Lentils and Beans:  Are high in protein and fiber and low in fat, which makes them a healthy substitute for meat. They’re also packed with foliate, iron, phosphorus, potassium and fiber.

lentils

Quinoa: This grain is a source of high-quality protein, as it contains all the essential amino acids.

corn-and-quinoa-salad-artimg

Salmon: Salmon is a good source of omega-3 fatty acids, which help keep blood from forming clots and protect against irregular heartbeats that may cause a heart attack.

salmon

Almonds:  Contain fiber, riboflavin, magnesium, iron and calcium. In fact, one serving (about seven almonds) has more calcium than any other type of nut — 22 milligrams.

almonds health

Eggs:  Protein packed, but one large egg has 186mg of Cholesterol. Consider substituting servings of vegetables for servings of meat, or avoid high-fat dairy products for that day.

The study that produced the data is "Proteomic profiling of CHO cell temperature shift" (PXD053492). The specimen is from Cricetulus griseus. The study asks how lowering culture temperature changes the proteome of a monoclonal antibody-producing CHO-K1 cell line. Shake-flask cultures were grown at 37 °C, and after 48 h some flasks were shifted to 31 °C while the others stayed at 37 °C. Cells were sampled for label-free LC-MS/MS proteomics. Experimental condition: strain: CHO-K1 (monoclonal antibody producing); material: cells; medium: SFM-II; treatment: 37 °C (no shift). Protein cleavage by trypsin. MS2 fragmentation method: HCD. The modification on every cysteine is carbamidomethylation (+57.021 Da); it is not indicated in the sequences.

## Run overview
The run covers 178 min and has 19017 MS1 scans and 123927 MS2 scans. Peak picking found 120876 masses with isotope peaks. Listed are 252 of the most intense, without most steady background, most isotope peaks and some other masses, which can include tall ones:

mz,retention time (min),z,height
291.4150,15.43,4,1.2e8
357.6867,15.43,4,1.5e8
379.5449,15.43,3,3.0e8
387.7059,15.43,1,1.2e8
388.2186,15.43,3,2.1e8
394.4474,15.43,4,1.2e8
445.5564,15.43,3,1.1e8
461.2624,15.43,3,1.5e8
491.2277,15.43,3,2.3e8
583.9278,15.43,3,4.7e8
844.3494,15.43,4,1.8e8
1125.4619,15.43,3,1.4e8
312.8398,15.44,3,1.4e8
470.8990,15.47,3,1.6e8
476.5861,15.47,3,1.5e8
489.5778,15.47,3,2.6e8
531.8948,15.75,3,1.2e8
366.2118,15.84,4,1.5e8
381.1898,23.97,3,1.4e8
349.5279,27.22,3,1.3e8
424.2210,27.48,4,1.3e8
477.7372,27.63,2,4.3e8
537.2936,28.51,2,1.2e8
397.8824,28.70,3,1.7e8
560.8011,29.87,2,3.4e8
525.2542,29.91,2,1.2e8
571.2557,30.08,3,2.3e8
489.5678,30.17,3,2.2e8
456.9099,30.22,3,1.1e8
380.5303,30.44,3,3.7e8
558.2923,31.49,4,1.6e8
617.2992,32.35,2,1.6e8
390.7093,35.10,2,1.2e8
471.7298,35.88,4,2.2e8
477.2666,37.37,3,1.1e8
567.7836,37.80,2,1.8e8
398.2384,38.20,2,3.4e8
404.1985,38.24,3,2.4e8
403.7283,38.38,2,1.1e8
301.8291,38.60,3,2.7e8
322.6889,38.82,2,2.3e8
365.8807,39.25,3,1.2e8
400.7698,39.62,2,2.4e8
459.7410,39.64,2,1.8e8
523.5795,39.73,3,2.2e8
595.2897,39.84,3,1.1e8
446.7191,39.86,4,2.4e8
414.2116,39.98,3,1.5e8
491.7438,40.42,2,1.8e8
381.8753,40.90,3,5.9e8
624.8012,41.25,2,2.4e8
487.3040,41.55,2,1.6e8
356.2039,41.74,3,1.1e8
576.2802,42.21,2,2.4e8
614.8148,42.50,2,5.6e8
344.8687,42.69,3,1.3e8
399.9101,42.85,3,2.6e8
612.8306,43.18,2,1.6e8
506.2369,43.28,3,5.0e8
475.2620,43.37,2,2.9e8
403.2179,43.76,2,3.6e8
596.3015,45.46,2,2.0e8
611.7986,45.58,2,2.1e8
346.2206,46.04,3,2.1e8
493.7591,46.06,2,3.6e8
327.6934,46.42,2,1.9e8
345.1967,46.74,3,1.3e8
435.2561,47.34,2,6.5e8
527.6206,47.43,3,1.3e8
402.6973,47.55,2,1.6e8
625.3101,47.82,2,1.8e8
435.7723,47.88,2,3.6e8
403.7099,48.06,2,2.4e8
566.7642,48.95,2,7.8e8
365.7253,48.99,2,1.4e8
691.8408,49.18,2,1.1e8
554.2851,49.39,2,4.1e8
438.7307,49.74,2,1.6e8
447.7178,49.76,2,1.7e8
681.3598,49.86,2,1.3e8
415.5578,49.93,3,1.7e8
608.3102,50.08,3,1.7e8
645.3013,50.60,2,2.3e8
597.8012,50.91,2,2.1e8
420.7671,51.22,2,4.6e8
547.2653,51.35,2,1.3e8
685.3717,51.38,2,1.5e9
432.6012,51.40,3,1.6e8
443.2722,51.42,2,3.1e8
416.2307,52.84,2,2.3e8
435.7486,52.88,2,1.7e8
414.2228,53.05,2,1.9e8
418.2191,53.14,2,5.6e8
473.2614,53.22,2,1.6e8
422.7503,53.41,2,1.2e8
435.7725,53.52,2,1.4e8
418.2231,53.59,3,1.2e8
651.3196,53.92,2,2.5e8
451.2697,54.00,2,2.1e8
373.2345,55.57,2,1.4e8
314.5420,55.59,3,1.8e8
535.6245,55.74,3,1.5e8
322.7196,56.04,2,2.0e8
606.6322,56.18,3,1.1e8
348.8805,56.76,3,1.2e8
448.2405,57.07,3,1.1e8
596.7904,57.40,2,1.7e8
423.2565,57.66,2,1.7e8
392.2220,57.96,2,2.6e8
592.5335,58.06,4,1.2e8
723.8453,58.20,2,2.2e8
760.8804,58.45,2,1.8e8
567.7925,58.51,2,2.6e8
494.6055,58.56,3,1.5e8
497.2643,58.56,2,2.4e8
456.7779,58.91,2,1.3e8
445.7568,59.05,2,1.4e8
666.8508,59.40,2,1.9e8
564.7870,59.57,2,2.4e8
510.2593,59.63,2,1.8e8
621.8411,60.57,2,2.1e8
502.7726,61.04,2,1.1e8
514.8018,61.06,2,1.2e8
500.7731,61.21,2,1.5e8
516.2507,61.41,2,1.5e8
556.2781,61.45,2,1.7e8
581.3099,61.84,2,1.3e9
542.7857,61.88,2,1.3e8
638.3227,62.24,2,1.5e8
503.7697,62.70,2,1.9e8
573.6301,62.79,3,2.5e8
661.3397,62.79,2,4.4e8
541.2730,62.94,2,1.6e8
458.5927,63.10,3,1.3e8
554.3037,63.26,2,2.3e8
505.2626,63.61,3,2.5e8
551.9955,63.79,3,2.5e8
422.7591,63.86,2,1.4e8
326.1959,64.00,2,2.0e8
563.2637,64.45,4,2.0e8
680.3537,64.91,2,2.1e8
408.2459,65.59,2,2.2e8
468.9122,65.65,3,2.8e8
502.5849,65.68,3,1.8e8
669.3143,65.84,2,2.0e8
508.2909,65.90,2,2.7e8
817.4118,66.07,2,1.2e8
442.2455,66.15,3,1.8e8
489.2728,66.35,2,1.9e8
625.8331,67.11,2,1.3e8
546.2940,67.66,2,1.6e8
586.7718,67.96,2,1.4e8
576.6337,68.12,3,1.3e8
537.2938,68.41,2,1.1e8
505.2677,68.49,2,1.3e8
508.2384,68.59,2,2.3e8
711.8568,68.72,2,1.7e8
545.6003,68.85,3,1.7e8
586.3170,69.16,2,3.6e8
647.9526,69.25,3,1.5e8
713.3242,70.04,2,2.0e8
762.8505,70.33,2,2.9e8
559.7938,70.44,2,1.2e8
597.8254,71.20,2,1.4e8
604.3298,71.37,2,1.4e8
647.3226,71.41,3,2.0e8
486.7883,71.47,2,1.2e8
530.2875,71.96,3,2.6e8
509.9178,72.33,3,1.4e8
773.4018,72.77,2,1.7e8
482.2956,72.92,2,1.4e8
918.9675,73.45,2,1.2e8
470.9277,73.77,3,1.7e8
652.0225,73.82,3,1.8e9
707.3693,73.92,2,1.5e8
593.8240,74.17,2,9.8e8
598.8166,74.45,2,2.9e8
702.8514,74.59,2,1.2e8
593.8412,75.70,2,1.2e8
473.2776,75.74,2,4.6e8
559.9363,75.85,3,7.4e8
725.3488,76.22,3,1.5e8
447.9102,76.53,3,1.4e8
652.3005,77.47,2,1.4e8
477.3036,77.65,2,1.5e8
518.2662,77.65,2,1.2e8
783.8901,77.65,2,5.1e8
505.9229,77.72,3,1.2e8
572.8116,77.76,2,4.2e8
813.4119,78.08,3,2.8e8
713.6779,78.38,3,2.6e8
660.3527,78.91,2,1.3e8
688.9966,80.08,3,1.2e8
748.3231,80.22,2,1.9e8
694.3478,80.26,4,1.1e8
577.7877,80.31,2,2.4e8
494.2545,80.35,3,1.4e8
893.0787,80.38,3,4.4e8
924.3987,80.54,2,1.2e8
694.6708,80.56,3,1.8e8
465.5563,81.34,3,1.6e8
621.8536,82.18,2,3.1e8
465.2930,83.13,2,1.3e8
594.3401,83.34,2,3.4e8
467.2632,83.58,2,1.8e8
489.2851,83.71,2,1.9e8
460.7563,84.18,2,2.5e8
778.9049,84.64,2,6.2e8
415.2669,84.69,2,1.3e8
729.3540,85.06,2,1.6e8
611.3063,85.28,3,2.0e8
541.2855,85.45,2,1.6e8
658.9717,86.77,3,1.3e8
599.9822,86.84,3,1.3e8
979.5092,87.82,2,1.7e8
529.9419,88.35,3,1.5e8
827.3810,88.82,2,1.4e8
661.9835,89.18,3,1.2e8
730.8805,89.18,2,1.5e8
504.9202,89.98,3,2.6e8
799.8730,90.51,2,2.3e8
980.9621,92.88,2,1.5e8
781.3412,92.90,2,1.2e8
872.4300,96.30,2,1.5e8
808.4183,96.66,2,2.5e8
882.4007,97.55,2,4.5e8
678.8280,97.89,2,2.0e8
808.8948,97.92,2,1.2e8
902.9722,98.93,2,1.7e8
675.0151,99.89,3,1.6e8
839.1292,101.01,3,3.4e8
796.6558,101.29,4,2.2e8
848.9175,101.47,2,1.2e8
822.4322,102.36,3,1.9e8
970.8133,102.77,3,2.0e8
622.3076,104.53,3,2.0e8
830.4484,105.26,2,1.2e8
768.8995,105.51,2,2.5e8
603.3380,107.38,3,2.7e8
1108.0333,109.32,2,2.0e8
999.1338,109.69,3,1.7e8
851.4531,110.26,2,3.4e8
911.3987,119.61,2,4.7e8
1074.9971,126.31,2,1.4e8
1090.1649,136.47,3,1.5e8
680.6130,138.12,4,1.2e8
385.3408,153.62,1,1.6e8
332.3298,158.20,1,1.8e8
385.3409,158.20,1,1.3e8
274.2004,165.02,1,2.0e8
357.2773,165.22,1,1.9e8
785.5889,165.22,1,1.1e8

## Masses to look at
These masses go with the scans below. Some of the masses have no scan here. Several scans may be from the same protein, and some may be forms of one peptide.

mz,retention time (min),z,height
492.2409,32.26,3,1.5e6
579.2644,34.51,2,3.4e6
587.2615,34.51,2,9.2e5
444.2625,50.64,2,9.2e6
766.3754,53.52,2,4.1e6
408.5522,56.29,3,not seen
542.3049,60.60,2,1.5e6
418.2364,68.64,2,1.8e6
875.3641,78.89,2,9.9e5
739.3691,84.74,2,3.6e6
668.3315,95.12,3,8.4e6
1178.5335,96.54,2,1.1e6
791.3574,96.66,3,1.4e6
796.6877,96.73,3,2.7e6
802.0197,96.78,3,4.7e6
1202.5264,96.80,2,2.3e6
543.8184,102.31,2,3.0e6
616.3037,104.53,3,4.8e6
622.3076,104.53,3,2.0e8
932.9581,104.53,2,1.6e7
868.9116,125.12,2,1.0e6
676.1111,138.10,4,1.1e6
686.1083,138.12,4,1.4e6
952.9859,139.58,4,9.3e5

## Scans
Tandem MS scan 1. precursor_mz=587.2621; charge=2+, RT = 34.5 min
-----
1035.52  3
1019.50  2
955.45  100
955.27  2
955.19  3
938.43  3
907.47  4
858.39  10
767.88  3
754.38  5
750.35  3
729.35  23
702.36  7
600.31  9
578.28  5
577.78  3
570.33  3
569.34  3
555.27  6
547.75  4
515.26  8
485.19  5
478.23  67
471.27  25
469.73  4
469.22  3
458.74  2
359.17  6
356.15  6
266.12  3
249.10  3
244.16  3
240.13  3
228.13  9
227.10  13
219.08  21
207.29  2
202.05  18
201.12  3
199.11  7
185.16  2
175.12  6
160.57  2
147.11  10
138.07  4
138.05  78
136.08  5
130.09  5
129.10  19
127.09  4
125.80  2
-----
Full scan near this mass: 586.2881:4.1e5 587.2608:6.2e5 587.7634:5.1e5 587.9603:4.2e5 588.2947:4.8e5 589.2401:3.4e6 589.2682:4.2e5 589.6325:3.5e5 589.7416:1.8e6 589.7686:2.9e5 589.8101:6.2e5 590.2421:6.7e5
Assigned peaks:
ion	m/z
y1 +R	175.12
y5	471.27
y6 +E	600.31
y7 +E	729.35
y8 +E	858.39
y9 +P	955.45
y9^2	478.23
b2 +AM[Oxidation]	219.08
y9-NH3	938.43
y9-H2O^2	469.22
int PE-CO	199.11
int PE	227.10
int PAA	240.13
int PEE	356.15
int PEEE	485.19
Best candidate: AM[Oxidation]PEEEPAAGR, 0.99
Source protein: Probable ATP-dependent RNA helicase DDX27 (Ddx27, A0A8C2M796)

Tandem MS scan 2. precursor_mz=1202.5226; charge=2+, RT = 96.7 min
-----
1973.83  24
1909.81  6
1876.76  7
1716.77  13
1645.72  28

eggs 1

Read more: Vegetarians May Live Longer 

References:

Diabetes.org 1

Changes in Red Meat Consumption and Subsequent Risk of Type 2 Diabetes Mellitus 2

USDA Portion Guidelines3

CDC Report4

USDA Factbook 5

Sources:

http://www.mayoclinic.org/news2010-mchi/5781.html

http://www.riversideonline.com/health_reference/Questions-Answers/AN01640.cfm

http://www.mayoclinic.org/news2010-mchi/5781.html

http://www.mayoclinic.com/health/healthy-recipes/RE00145

http://www.mayoclinic.com/health/health-foods/MY01108&slide=2

http://www.mayoclinic.com/health/cholesterol/HQ00608